JFK Analysis Essay

Submitted By melanie_senaratne
Words: 684
Pages: 3

John F. Kennedy Speech Analysis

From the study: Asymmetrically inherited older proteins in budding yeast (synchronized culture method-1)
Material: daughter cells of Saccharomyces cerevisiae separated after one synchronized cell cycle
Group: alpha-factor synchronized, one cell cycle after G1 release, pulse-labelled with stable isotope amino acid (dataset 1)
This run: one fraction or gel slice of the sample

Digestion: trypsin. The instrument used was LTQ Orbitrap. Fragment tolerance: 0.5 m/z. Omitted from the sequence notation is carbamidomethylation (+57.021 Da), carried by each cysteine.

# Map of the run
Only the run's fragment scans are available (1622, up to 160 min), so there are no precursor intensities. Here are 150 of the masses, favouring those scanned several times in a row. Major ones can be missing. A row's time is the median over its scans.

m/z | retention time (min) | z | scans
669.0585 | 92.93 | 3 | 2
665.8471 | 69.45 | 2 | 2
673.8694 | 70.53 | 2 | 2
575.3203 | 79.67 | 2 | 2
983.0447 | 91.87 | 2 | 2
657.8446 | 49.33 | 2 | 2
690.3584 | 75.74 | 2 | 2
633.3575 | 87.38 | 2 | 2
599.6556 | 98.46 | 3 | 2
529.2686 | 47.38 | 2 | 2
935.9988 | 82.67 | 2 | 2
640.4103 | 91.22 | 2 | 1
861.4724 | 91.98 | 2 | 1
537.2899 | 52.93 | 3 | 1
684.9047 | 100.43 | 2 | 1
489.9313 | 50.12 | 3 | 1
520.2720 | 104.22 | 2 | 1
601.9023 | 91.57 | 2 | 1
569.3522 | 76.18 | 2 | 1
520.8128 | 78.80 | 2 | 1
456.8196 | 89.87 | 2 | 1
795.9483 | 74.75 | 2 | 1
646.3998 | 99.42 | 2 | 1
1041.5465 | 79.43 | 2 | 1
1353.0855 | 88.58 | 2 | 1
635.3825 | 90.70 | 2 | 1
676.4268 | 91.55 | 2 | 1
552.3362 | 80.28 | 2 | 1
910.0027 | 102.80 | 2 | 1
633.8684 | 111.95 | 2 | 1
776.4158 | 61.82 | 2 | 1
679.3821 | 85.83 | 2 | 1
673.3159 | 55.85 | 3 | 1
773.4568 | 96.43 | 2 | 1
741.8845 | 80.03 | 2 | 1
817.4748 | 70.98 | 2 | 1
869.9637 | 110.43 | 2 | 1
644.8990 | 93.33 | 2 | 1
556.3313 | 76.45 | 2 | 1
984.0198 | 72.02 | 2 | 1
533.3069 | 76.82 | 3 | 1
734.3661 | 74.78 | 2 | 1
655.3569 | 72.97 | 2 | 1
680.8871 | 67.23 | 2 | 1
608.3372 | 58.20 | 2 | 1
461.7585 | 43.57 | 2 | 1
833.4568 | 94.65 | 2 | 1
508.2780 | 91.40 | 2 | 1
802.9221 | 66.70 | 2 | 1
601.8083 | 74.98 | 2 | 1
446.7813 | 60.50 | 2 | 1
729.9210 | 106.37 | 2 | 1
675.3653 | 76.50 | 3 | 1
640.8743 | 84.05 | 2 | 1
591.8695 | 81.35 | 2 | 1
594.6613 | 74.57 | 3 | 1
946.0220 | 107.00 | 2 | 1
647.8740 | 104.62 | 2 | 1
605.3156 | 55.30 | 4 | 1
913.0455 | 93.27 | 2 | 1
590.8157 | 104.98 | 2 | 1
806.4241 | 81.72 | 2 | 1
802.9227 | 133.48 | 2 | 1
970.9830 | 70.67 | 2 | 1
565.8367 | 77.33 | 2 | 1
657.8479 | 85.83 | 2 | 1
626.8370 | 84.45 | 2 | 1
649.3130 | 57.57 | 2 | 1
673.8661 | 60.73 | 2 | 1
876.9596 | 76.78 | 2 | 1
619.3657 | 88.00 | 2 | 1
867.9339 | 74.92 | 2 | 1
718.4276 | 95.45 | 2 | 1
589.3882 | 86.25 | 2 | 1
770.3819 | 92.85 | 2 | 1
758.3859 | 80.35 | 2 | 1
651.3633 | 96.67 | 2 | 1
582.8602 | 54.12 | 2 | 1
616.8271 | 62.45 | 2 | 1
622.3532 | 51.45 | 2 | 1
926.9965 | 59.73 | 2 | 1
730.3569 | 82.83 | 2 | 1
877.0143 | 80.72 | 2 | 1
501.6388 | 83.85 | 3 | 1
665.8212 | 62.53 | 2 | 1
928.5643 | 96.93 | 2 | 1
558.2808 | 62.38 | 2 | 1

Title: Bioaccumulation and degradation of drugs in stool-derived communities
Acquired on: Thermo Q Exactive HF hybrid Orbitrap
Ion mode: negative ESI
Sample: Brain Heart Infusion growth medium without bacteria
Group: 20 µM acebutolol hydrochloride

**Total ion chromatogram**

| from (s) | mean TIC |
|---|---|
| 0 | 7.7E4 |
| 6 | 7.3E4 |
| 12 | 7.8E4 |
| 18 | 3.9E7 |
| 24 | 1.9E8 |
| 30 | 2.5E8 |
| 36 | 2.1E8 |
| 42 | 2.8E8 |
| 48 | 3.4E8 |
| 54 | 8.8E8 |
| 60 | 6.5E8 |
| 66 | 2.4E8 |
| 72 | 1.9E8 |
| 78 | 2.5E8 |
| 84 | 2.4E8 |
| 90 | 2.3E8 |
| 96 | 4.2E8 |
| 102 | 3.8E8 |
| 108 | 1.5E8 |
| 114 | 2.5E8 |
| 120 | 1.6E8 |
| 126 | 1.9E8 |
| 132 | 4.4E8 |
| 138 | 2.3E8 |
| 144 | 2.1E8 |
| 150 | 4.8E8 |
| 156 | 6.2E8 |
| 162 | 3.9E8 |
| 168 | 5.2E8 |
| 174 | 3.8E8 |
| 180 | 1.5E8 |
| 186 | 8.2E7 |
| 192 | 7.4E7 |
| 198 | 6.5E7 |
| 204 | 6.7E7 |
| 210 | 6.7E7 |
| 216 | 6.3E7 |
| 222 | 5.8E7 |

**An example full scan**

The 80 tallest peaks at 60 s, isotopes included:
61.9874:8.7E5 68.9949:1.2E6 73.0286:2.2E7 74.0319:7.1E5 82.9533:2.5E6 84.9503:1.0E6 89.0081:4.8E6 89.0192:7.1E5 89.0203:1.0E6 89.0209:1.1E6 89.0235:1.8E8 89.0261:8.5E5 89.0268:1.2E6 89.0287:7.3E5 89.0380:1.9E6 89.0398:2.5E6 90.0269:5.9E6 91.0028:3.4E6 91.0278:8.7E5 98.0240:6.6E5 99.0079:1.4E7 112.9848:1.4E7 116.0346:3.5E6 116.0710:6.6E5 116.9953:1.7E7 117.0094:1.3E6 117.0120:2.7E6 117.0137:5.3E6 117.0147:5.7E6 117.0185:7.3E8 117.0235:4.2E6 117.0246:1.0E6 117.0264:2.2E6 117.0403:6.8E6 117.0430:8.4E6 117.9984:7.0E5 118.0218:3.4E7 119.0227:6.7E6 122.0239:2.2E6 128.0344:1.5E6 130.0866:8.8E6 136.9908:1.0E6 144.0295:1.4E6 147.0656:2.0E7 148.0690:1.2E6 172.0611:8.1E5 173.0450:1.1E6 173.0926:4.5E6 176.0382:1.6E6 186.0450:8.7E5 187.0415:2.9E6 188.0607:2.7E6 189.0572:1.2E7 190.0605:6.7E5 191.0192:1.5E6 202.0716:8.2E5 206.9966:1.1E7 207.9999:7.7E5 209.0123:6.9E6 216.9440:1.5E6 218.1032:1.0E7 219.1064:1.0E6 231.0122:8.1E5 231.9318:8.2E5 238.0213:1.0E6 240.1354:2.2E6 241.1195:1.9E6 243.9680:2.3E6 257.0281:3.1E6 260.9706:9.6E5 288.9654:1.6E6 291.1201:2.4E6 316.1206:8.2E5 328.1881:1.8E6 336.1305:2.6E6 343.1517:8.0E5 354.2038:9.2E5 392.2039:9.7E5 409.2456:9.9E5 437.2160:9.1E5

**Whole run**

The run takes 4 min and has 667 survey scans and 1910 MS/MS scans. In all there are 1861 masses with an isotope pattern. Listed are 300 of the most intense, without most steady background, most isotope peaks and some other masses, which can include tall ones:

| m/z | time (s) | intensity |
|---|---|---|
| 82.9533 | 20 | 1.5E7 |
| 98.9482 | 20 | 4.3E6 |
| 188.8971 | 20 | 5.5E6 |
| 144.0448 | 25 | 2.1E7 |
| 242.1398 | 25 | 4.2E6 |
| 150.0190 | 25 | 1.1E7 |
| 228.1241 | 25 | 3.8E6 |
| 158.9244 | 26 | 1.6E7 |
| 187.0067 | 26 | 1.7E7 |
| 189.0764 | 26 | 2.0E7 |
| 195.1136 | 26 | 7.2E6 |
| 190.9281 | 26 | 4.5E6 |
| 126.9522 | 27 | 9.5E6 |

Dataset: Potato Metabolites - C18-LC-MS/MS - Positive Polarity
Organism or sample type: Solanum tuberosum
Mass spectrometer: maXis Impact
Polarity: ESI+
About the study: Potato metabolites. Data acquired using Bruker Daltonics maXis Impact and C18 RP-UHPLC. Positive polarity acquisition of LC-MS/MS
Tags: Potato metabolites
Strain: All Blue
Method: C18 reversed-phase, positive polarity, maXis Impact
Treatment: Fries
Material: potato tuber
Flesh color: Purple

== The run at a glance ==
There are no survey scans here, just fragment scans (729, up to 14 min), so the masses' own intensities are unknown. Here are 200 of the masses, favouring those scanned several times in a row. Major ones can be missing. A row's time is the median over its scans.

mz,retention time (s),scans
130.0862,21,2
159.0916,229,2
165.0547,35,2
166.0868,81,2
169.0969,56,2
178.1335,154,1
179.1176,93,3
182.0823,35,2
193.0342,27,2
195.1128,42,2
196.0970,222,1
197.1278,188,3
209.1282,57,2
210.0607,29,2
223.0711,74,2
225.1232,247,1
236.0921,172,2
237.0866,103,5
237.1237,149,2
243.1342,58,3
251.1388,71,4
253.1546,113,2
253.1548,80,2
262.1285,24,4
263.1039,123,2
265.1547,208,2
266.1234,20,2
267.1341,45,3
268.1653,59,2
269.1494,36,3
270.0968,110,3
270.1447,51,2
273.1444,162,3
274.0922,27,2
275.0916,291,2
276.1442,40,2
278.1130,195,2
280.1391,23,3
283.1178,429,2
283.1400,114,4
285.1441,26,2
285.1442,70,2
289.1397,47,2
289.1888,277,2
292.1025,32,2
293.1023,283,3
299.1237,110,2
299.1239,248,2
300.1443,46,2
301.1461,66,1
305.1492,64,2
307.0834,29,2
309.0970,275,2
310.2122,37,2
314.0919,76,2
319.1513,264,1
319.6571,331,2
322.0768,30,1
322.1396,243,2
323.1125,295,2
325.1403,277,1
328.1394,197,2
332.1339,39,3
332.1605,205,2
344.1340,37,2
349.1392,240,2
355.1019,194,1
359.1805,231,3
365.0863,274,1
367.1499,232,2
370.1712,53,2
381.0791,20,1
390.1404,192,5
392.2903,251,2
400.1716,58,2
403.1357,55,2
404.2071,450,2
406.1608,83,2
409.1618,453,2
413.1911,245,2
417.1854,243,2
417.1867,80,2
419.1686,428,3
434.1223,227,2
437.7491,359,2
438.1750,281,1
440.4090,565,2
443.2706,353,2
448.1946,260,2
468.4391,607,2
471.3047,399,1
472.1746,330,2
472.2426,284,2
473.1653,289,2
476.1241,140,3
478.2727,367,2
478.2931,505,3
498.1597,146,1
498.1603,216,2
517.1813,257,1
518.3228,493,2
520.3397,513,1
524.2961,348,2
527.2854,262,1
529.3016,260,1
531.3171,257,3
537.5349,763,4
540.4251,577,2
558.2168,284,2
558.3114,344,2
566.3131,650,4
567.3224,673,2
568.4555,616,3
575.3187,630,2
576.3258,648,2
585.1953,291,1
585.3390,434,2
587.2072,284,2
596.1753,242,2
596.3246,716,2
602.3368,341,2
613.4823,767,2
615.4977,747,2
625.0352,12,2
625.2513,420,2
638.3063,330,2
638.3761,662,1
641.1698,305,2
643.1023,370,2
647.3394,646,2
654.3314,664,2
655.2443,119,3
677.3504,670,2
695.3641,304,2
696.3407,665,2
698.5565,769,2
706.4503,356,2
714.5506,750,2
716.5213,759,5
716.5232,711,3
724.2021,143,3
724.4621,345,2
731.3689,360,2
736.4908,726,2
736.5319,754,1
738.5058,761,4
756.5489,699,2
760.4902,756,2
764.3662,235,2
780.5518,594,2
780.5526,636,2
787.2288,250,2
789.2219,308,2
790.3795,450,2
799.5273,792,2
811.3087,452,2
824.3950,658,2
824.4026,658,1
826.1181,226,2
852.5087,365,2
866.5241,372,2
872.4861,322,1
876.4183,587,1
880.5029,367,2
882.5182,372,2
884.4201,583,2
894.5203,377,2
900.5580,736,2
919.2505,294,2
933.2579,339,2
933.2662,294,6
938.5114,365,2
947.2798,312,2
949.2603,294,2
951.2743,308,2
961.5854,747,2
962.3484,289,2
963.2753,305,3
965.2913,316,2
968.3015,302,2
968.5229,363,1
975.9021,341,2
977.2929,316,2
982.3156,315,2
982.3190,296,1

John F. Kennedy’s strong emotion and youthful energy is evident throughout his speech. Even though Kennedy had just won the election, he does not rejoice in his, “victory of party,” but invites his audience to join him in this, “celebration of freedom.” “I do not shrink from this responsibility — I welcome it,” demonstrating his determination to the American people, signifying that he is ready for the upcoming challenges that are going to face him. One of his challenges while in office, would be negotiating peace with other nations. Kennedy’s main focus throughout his speech is that he wants opposing forces to come together, however, it is only possible if everyone gives the effort. Understanding that the American people are afraid of the world, Kennedy states, “Let us never negotiate out of fear. But let us never fear to negotiate.” Signifying that he will stand before the people and reassure them that he, himself, is not afraid to negotiate for peace. Kennedy’s usage of short paragraphs helps him to not drag on about one point. This is a way of engaging with his audience and making them listen to him all the way till the end of his sentences. This allows the audience to pay attention to the messages that Kennedy is trying to convey with his speech. He includes short rhetorical questions such as, “Will you join in that historic effect?” exemplifying his readiness to have a united nation with the help of the American citizens. Kennedy’s repetition sentences; “To those old allies cultural and spiritual origins we share, we pledge the loyalty of faithful friends,” and, “To those people in the huts and villages…we pledge our best efforts to help them help themselves…” This emphasizes the importance of Kennedy’s responsibilities that he is going to take while in office, as well as supporting his plan of unity among other nations. Kennedy effectively uses metaphors in his speech; “Let the word go forth from this time and place, to friend and foe alike, that the torch has been passed to a new generation of Americans,” emphasizing that he desires a change of responsibility by working with the present-day generation, and then finally, the future generation. Kennedy uses a cliché in the metaphor, “the torch has been passed to a new generation of Americans.” This cliché has no new meaning, because the phrase has been used on several occasions by different speakers. However, Kennedy refers to clichés throughout his speech, trying to get the message across through his audience in order…